August 2, 2020
Huge crowds followed Jesus. He felt compassion for them and healed their sick. He saw that they were hungry and, rather than send them away empty, he fed them on just five loaves and two fish . . . and there was an abundance of leftovers. The twelve baskets of leftovers is a symbolic way of saying there is enough to feed the entire world, and there will be plenty leftover.
In recent weeks, we have heard what the Kingdom of heaven is like . . .
Today’s gospel account doesn’t use the same language or cadence, but it too is focused on what the Kingdom is like.
Debate often swirls around the miracle in today’s Gospel:
We know this story/event was very important to all the early Christian communities because it is the only miracle story that appears in all four gospel accounts. Today, we hear it from Matthew, but it also appears in Mark, Luke, and John.
Why did Jesus feed them? Because they were hungry. It really is that simple. The refrain of today’s psalm rings true and clear: “The hand of the Lord feeds us; answers all our needs.” God desires to satisfy our hungers in a big way. Ours is a God of abundance. The man, Jesus, took on the same spirit of abundance in feeding the 5000.
Have you ever known someone with that spirit of abundance and generosity? I have, and I do. And they inspire me a great deal, but I’ll admit that on most days, my attitude is much more like that of the disciples in today’s story than that of Jesus.
Marilee and Leon Gaston lived it! Parents of eight children, the Gaston family filled up—crammed—an entire pew on Sunday morning at St. Patrick Parish in Spokane, WA back in the 70’s and 80’s. Rene and I, just out of college, were youth ministry coordinators at St. Pat’s for a period of time and had at least three, if not four of the Gaston children in our programs. Their household was a mix of “homemade” and adopted children. Of wide racial mix. Of wide abilities and some with extraordinary needs. Over the years, we had several meals at the Gaston house. It was always chaotic, fun, loud . . . and abundant. Garden fresh salad and vegetables, homemade pasta, and fresh baked bread, all laid out with an Italian flare . . . it was just extraordinary! They were not a family of means, by any measure, but Marilee and Leon Gaston were extraordinarily generous, and never turned anyone away.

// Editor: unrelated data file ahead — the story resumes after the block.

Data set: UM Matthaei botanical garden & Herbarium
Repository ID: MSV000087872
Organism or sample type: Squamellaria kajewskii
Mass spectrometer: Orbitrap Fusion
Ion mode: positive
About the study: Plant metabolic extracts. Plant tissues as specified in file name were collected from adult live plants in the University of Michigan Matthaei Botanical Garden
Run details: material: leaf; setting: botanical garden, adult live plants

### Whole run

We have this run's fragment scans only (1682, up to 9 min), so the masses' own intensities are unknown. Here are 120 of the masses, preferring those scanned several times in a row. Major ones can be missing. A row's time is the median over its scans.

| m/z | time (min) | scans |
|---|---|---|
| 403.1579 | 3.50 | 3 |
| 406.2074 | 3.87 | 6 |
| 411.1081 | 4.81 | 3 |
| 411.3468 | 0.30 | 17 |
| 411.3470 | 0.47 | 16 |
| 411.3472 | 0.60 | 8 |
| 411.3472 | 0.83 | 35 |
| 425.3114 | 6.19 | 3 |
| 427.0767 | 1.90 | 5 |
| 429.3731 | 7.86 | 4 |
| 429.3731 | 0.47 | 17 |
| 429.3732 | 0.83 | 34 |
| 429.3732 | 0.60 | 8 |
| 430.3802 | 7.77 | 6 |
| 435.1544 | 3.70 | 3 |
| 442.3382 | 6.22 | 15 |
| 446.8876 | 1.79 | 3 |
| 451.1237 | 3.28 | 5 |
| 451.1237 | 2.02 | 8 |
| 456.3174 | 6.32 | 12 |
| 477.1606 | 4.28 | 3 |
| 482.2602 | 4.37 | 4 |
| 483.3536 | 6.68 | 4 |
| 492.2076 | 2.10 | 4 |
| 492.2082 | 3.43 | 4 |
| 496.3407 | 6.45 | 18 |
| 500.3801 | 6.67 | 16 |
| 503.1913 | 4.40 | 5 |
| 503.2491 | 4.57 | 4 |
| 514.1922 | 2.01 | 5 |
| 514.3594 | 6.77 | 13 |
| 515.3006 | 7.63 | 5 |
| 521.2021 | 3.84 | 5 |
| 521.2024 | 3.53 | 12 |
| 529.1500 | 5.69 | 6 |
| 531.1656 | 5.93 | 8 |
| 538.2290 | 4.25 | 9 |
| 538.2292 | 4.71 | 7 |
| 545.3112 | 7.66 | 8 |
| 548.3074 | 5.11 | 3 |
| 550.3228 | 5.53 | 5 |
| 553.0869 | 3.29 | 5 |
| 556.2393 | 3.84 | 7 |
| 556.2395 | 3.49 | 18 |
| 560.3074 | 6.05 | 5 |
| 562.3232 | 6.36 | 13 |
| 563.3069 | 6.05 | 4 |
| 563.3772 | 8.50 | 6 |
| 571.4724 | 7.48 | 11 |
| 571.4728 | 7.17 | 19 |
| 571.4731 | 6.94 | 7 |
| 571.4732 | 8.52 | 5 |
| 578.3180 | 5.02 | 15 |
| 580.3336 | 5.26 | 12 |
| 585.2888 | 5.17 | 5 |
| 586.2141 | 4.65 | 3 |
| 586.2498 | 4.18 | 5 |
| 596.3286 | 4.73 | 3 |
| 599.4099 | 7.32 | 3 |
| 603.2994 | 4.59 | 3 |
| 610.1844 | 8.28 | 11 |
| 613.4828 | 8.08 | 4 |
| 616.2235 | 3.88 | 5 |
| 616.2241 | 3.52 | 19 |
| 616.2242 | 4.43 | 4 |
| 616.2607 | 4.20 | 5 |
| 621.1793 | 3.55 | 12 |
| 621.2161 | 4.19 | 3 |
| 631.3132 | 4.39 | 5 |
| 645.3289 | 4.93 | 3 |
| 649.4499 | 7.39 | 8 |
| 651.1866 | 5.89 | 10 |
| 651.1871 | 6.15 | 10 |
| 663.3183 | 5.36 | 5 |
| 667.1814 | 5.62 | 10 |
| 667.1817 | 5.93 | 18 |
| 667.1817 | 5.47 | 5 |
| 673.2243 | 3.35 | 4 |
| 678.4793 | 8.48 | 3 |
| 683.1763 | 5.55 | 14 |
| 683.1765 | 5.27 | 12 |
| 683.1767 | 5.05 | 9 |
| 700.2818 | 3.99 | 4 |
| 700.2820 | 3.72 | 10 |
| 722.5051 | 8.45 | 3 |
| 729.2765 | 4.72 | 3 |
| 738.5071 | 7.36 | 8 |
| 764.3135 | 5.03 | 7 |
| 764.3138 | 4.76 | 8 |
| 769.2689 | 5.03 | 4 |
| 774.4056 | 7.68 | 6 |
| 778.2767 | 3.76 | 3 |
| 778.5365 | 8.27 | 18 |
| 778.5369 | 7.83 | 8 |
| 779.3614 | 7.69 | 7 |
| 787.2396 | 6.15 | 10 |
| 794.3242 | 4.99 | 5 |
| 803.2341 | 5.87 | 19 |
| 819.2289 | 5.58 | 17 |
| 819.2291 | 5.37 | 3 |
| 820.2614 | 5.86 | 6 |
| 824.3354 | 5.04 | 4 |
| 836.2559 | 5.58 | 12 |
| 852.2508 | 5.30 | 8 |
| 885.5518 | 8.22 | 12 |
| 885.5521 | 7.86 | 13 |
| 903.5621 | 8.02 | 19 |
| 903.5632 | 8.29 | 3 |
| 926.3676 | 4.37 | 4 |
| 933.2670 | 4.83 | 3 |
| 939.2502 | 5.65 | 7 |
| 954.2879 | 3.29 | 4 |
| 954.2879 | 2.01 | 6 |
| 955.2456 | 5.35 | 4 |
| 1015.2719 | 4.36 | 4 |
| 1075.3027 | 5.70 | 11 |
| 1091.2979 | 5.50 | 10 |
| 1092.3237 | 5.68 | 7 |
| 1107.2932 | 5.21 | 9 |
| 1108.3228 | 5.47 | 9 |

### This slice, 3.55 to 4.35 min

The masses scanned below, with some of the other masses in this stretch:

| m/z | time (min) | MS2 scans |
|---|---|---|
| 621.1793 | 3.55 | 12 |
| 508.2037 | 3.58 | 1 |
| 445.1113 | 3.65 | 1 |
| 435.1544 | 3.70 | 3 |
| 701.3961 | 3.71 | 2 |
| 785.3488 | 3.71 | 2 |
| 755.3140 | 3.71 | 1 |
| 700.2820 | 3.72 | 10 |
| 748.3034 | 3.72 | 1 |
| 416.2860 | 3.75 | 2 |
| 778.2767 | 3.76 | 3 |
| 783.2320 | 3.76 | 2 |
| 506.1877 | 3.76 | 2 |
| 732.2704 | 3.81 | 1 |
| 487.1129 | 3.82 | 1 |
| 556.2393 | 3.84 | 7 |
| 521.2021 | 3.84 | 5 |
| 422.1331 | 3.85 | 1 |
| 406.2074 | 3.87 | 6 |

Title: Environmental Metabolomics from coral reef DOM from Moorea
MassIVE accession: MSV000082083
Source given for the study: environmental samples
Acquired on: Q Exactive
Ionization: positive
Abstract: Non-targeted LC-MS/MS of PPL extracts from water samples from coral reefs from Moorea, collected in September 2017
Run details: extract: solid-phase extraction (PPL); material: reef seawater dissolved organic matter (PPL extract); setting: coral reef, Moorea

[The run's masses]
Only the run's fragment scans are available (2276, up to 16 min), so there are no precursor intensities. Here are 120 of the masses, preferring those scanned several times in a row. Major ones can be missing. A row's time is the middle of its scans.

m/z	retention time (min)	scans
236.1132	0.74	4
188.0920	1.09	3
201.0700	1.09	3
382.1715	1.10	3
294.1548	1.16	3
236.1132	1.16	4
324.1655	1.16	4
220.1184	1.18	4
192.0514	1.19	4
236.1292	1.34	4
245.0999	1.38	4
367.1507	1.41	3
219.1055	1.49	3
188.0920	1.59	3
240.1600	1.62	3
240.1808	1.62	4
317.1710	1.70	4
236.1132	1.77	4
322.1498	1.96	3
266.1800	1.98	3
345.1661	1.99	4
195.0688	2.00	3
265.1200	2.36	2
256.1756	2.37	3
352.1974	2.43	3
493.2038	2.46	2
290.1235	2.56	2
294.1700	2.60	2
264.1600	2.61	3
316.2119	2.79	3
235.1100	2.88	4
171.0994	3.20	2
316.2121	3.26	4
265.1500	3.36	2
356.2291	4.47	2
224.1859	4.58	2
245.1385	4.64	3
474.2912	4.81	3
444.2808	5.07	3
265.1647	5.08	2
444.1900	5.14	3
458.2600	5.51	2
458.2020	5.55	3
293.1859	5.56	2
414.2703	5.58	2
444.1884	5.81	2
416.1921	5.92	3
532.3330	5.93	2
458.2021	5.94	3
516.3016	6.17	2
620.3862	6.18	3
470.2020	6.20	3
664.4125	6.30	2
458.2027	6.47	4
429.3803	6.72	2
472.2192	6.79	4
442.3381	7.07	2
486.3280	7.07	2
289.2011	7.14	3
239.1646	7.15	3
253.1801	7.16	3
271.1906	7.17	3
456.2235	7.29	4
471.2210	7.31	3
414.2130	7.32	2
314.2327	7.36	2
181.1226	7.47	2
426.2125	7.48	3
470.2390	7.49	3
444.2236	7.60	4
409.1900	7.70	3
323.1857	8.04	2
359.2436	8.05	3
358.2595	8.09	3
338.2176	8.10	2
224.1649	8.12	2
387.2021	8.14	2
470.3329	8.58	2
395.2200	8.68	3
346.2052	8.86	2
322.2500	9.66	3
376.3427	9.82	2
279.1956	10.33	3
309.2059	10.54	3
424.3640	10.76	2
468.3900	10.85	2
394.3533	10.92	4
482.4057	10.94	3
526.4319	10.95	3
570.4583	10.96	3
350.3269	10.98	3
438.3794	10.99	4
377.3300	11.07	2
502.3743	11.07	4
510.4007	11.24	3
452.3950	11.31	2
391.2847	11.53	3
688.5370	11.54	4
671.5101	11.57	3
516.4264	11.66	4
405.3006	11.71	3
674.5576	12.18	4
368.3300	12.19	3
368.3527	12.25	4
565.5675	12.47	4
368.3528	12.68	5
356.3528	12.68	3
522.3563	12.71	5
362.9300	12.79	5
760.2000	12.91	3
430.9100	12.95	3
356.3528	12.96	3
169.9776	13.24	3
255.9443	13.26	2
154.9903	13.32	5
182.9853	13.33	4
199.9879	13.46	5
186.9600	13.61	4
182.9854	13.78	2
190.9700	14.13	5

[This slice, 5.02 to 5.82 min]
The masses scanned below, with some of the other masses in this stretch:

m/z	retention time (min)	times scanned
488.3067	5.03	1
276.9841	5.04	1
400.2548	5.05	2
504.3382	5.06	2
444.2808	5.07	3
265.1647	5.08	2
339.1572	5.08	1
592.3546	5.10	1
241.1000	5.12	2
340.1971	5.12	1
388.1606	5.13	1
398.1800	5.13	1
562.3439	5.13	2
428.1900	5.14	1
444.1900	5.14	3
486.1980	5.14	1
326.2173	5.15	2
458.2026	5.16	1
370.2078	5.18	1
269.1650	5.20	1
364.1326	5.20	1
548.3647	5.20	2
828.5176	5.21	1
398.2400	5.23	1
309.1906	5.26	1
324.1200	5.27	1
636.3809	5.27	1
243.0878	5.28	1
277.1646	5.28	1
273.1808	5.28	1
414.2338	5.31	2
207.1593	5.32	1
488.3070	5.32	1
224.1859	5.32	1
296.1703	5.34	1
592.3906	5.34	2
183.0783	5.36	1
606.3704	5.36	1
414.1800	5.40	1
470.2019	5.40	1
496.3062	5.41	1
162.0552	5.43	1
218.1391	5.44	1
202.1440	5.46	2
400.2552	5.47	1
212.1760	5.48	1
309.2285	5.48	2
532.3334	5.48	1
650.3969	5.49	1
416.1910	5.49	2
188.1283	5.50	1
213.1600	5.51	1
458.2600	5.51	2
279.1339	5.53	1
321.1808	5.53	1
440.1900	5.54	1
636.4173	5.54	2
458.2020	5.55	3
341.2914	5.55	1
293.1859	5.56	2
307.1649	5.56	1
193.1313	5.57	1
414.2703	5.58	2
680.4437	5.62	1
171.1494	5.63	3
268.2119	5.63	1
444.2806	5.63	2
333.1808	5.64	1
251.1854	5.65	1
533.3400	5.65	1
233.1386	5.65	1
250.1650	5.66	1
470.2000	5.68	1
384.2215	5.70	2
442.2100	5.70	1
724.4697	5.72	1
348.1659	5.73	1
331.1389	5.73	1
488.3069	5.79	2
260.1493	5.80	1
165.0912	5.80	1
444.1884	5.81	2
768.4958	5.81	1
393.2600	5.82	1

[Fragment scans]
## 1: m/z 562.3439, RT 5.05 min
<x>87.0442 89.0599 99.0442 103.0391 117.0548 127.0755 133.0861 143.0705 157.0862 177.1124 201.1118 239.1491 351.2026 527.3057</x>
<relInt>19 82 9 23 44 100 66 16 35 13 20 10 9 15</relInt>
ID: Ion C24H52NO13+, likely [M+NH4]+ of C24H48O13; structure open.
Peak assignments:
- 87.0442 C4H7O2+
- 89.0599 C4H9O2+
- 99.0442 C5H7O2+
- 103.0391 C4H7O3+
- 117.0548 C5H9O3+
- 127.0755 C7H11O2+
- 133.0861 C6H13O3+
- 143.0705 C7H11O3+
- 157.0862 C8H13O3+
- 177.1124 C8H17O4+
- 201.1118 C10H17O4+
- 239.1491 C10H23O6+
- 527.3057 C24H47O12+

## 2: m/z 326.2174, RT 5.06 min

In today’s gospel, the practical, level-headed attitude of scarcity meets head on with the genuine, faith-filled spirit of abundance at that moment when Jesus said to his disciples, “There is no need for them to go away; give them some food yourselves.”
Jesus, well formed in the words of the prophets, knows of God’s abundance. Just as we heard from Isaiah, Jesus knows God’s desires to satisfy our hungers in an abundant way.
All you who are thirsty,
come to the water!
You who have no money,
come, receive grain and eat;
come, without paying and without cost,
drink wine and milk!
The disciples, not so well formed, quite naturally and logically behave out of scarcity. They were genuinely concerned for the well-being of all those people when telling Jesus to “send them away so they can get something to eat.” It was the logical, practical, and in their minds, compassionate thing to do. I certainly get that.
I don’t fault the disciples . . . at least not any more than I fault myself. For me, the practical mindset of scarcity comes naturally, even though I know it is destined to fall short literally every time.
Having an attitude of scarcity is not sinful, but having no desire to take on a spirit of abundance just might be.
And so I pray:
O God, I hear you beckoning me to take on a spirit of abundance, but it’s a challenge and a stretch for me to trust you, and others, that much. Teach me. Teach me your ways, O God.
In response to my heartfelt prayer . . .
I hear: At the heart of scarcity is selfishness, while generosity lives at the heart of abundance.
I hear: Scarcity leads to exclusion and isolation, while abundance leads to community and radical hospitality. (Thank you, Marilee and Leon Gaston.)
I hear: Scarcity highlights all your differences, and even ranks and prioritizes them, while abundance recognizes and celebrates how you all are more alike than different.
I hear: Scarcity allows for social systemic entrenchment perpetuated by the dominant culture, while the spirit of abundance can empower systemic change.
I hear: With the attitude of scarcity, perhaps the best you can say is: “All lives matter,” and it makes perfect sense to you. Indeed, it may even feel generous and magnanimous. Ah, but with a spirit of abundance, you can confidently proclaim “Black. Lives. Matter.” knowing that no one else is slighted when that is said. There is more than enough for all, but you must lift up and recognize those who have been, and are, systematically dismissed.
I hear: Sometimes, not always, but sometimes, the result of scarcity is hate. Yet, every single time, the outcome of abundance is love, and love knows no bounds.
I hear: “Let ALL who are thirsty come to the water.”